Hong Kong police have fired pepper pellets to disperse protesters as hundreds of people gathered in the centre of the financial hub to oppose a controversial bill on China’s national anthem and a planned move by Beijing to impose a national security law on the semi-autonomous territory.
Amid rising tensions, riot police on Wednesday were deployed around Hong Kong’s Legislative Council, where the measure that would criminalise disrespect of the Chinese national anthem was due to be debated.
Angry over perceived threats to the city’s freedoms, people of all ages took to the streets of the Central district, some dressed in black, some wearing office clothes and some hiding their faces beneath open umbrellas in scenes reminiscent of the unrest that shook Hong Kong for several months last year.
Police quickly arrived and used pepper ball guns to disperse protesters. Officers were seen rounding up dozens of people, making them sit on a pavement before searching them.
Police said they had arrested about 240 people in three districts, most for illegal assembly.
The latest protests in Hong Kong follow the Chinese government’s proposal for national security legislation aimed at tackling secession, subversion and “terrorist” activities in the city. The planned laws could see Chinese intelligence agencies set up bases in Hong Kong.
The proposal, unveiled in Beijing last week, triggered the first major street unrest in Hong Kong in months on Sunday, with police firing tear gas and water cannon to disperse protesters.
The United States, Australia, Britain, Canada and others have expressed concern about the legislation, widely seen as a possible turning point for China’s freest city and one of the world’s main financial hubs.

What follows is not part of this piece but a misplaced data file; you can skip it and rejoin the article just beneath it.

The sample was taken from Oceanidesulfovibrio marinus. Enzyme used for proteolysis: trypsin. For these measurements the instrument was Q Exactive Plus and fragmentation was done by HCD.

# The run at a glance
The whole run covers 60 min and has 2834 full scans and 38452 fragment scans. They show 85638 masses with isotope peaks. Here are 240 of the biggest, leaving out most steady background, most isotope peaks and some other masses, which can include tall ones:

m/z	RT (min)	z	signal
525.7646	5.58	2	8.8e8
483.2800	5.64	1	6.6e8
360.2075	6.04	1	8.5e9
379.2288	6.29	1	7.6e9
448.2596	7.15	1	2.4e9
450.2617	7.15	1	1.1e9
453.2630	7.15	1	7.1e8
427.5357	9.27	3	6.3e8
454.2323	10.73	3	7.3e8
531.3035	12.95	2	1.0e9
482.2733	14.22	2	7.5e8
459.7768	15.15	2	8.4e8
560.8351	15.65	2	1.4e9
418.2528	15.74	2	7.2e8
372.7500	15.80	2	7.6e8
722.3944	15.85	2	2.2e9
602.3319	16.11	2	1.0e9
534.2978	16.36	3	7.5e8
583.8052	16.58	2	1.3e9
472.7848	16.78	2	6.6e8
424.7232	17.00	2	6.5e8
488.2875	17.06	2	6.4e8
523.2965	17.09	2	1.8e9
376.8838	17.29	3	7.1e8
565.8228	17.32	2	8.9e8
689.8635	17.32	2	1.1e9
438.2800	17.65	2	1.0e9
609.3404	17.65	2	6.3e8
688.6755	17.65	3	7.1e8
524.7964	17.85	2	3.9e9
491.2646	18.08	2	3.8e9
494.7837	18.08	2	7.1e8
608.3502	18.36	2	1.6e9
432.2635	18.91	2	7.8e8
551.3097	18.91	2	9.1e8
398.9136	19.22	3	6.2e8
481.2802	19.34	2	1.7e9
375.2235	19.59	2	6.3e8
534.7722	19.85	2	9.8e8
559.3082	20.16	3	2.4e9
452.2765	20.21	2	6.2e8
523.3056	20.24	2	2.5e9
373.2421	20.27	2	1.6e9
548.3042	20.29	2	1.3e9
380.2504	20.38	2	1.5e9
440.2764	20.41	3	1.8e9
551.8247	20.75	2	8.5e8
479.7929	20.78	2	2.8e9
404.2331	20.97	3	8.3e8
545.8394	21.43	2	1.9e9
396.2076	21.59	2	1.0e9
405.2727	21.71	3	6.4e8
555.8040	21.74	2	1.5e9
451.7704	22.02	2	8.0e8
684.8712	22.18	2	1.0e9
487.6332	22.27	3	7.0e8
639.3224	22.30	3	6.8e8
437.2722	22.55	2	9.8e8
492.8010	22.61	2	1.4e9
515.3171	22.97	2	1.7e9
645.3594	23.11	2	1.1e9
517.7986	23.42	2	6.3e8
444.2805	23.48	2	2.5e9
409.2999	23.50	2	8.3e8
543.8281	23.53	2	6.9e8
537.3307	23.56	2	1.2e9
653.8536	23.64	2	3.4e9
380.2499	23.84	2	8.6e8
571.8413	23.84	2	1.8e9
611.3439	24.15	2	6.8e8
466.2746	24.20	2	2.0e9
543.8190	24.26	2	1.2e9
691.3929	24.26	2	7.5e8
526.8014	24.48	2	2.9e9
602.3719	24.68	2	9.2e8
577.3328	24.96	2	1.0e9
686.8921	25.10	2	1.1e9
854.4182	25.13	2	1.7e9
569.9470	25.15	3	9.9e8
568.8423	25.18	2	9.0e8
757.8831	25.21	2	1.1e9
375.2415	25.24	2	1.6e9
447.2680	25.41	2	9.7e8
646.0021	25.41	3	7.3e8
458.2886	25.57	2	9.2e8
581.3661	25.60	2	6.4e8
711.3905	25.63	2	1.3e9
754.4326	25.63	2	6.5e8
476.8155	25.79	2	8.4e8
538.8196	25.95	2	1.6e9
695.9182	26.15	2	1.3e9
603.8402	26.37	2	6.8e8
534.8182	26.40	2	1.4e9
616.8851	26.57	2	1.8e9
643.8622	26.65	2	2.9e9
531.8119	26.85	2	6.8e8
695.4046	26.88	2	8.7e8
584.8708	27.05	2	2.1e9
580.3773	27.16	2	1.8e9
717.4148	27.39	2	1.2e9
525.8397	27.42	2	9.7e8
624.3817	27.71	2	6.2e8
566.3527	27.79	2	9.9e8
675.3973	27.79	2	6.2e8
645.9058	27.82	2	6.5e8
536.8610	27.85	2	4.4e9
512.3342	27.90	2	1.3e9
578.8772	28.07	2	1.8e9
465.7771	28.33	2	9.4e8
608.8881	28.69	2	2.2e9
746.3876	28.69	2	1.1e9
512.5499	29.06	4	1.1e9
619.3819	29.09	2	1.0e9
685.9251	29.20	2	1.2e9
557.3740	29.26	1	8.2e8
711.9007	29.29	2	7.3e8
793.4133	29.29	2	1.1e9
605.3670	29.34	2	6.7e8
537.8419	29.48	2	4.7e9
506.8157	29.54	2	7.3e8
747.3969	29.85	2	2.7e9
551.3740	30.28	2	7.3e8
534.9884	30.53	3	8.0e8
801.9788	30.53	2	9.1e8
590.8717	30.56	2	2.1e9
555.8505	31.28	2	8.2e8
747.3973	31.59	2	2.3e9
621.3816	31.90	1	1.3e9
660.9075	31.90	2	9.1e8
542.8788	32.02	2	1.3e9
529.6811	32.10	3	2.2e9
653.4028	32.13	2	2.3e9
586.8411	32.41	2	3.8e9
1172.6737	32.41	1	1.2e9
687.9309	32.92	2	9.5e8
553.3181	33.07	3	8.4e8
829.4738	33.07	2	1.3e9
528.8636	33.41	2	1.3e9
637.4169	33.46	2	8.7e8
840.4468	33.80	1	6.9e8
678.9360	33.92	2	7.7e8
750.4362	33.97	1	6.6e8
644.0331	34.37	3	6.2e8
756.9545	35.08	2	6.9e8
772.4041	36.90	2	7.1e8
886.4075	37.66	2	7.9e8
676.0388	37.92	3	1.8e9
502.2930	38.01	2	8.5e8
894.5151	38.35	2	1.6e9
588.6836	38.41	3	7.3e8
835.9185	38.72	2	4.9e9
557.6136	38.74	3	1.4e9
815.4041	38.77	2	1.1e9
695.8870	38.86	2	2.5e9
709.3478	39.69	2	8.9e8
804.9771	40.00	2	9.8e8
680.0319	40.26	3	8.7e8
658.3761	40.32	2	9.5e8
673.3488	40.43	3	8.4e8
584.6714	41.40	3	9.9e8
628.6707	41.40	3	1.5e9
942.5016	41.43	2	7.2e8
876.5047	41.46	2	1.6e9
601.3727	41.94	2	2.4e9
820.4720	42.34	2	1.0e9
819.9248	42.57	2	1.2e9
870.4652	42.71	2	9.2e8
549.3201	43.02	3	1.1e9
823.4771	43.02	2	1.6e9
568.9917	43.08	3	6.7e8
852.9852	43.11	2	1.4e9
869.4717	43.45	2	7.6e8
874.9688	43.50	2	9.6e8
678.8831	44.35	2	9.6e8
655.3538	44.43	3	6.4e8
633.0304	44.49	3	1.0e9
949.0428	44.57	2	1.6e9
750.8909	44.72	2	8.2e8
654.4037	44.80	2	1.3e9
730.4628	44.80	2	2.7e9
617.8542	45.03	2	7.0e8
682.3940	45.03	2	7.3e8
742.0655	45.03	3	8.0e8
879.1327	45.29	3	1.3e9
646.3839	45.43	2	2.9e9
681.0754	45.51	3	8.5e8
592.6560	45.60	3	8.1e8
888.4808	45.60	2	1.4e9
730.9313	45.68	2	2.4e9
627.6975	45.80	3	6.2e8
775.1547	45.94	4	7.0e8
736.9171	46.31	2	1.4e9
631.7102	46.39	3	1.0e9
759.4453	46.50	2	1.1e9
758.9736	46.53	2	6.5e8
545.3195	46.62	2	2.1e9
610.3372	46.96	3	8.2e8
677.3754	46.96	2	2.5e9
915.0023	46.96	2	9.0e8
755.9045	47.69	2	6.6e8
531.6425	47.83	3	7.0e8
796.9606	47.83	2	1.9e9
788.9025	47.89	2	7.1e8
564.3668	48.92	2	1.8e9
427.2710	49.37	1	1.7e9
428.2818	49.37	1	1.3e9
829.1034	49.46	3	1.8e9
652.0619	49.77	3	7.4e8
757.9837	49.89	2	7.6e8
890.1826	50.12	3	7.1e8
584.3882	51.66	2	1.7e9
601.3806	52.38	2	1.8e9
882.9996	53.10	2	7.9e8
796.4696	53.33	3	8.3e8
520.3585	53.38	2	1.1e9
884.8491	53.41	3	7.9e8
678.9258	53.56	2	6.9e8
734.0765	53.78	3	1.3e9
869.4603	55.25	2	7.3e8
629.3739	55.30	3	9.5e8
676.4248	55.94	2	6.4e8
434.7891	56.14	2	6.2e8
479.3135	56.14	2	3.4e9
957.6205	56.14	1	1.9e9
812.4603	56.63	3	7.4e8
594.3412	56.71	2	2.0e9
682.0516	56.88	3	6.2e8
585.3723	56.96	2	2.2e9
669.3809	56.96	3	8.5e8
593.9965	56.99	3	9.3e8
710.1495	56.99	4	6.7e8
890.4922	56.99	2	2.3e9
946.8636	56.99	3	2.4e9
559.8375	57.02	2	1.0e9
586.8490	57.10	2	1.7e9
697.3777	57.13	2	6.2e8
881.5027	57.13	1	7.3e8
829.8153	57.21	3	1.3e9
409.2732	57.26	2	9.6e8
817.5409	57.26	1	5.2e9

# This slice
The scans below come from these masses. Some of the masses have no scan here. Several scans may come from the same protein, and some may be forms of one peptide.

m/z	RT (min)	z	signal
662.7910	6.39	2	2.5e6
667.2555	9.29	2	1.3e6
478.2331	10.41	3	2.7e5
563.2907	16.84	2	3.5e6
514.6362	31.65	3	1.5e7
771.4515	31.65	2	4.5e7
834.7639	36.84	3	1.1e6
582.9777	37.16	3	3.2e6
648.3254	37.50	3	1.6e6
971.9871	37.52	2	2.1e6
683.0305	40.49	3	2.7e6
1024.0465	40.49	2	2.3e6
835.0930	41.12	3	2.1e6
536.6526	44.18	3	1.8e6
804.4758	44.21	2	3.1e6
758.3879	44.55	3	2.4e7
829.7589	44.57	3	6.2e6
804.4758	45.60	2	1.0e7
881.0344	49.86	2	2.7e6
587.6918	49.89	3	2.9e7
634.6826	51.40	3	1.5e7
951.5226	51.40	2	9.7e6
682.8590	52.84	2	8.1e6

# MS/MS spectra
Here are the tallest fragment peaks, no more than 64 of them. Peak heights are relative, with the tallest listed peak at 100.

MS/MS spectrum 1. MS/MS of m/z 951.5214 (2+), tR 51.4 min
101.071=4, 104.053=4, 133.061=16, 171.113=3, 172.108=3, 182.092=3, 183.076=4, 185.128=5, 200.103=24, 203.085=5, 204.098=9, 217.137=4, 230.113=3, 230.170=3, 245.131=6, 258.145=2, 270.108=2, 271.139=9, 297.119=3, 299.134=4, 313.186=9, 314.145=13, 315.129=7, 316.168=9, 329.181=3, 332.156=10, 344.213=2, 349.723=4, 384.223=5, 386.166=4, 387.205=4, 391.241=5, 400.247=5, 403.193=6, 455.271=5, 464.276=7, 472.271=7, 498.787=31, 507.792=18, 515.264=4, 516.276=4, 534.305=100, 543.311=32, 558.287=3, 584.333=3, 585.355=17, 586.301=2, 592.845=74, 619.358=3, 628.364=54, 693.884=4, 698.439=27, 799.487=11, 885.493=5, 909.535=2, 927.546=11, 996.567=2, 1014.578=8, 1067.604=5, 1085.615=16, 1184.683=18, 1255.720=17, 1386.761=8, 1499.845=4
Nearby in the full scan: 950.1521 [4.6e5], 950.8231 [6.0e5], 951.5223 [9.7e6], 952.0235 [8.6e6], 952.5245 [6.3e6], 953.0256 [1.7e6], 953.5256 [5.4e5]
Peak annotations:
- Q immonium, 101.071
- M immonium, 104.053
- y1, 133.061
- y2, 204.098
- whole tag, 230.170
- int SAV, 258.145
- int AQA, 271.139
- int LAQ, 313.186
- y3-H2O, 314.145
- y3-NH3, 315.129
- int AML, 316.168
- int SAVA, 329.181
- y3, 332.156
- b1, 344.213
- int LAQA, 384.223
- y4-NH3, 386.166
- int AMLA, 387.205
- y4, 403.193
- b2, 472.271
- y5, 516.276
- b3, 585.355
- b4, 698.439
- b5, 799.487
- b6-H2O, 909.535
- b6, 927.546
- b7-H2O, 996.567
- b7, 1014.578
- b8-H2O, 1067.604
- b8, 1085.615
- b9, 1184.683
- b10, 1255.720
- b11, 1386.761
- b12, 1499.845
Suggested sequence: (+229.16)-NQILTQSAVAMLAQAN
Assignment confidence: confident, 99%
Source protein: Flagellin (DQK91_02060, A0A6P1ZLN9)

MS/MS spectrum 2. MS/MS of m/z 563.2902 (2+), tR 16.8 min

But Chinese authorities and the Beijing-backed government in Hong Kong say there is no threat to the city’s high degree of autonomy and the new security law would be tightly focused.
“It’s for the long-term stability of Hong Kong and China, it won’t affect the freedom of assembly and speech, and it won’t affect the city’s status as a financial centre,” Hong Kong Chief Secretary Matthew Cheung told reporters.
“It would provide a stable environment for businesses.”
US President Donald Trump, already at odds with Beijing over trade and the novel coronavirus pandemic, said on Tuesday Washington would this week announce a strong response to the planned legislation.
China responded by saying it would take necessary countermeasures to any foreign interference.
Taiwan President Tsai Ing-wen pledged humanitarian relief for any Hong Kong people fleeing to the self-ruled island while Japan said it was “strongly concerned” about the situation.
Protesters and pro-democracy politicians say Hong Kong’s national anthem bill, which aims to govern the use and playing of the Chinese anthem, represents another sign of what they see as accelerating interference from Beijing.
The bill carries penalties of up to three years’ jail and or fines of up to HK$50,000 ($6,450) for insulting the anthem. It also orders that primary and secondary school students in Hong Kong be taught to sing the anthem, March of the Volunteers, and learn its history.
In Wednesday’s protest, participants in a central shopping centre chanted “Liberate Hong Kong! Revolution of our times” and “Hong Kong independence, the only way out”.
One protester was seen with a placard reading “one country, two systems is a lie”, referring to a political system put in place at Britain’s 1997 handover of the city to China, which is meant to guarantee Hong Kong’s freedoms until at least 2047.
“I’m scared … if you don’t come out today, you’ll never be able to come out. This is legislation that directly affects us,” Ryan Tsang, a hotel manager, was quoted as saying by Reuters news agency.
As the protests in the financial district died down, hundreds of people gathered in the working-class Mong Kok district on the Kowloon peninsula, where protests flared repeatedly last year.
The anthem bill is set for a second reading on Wednesday and is expected to become law next month.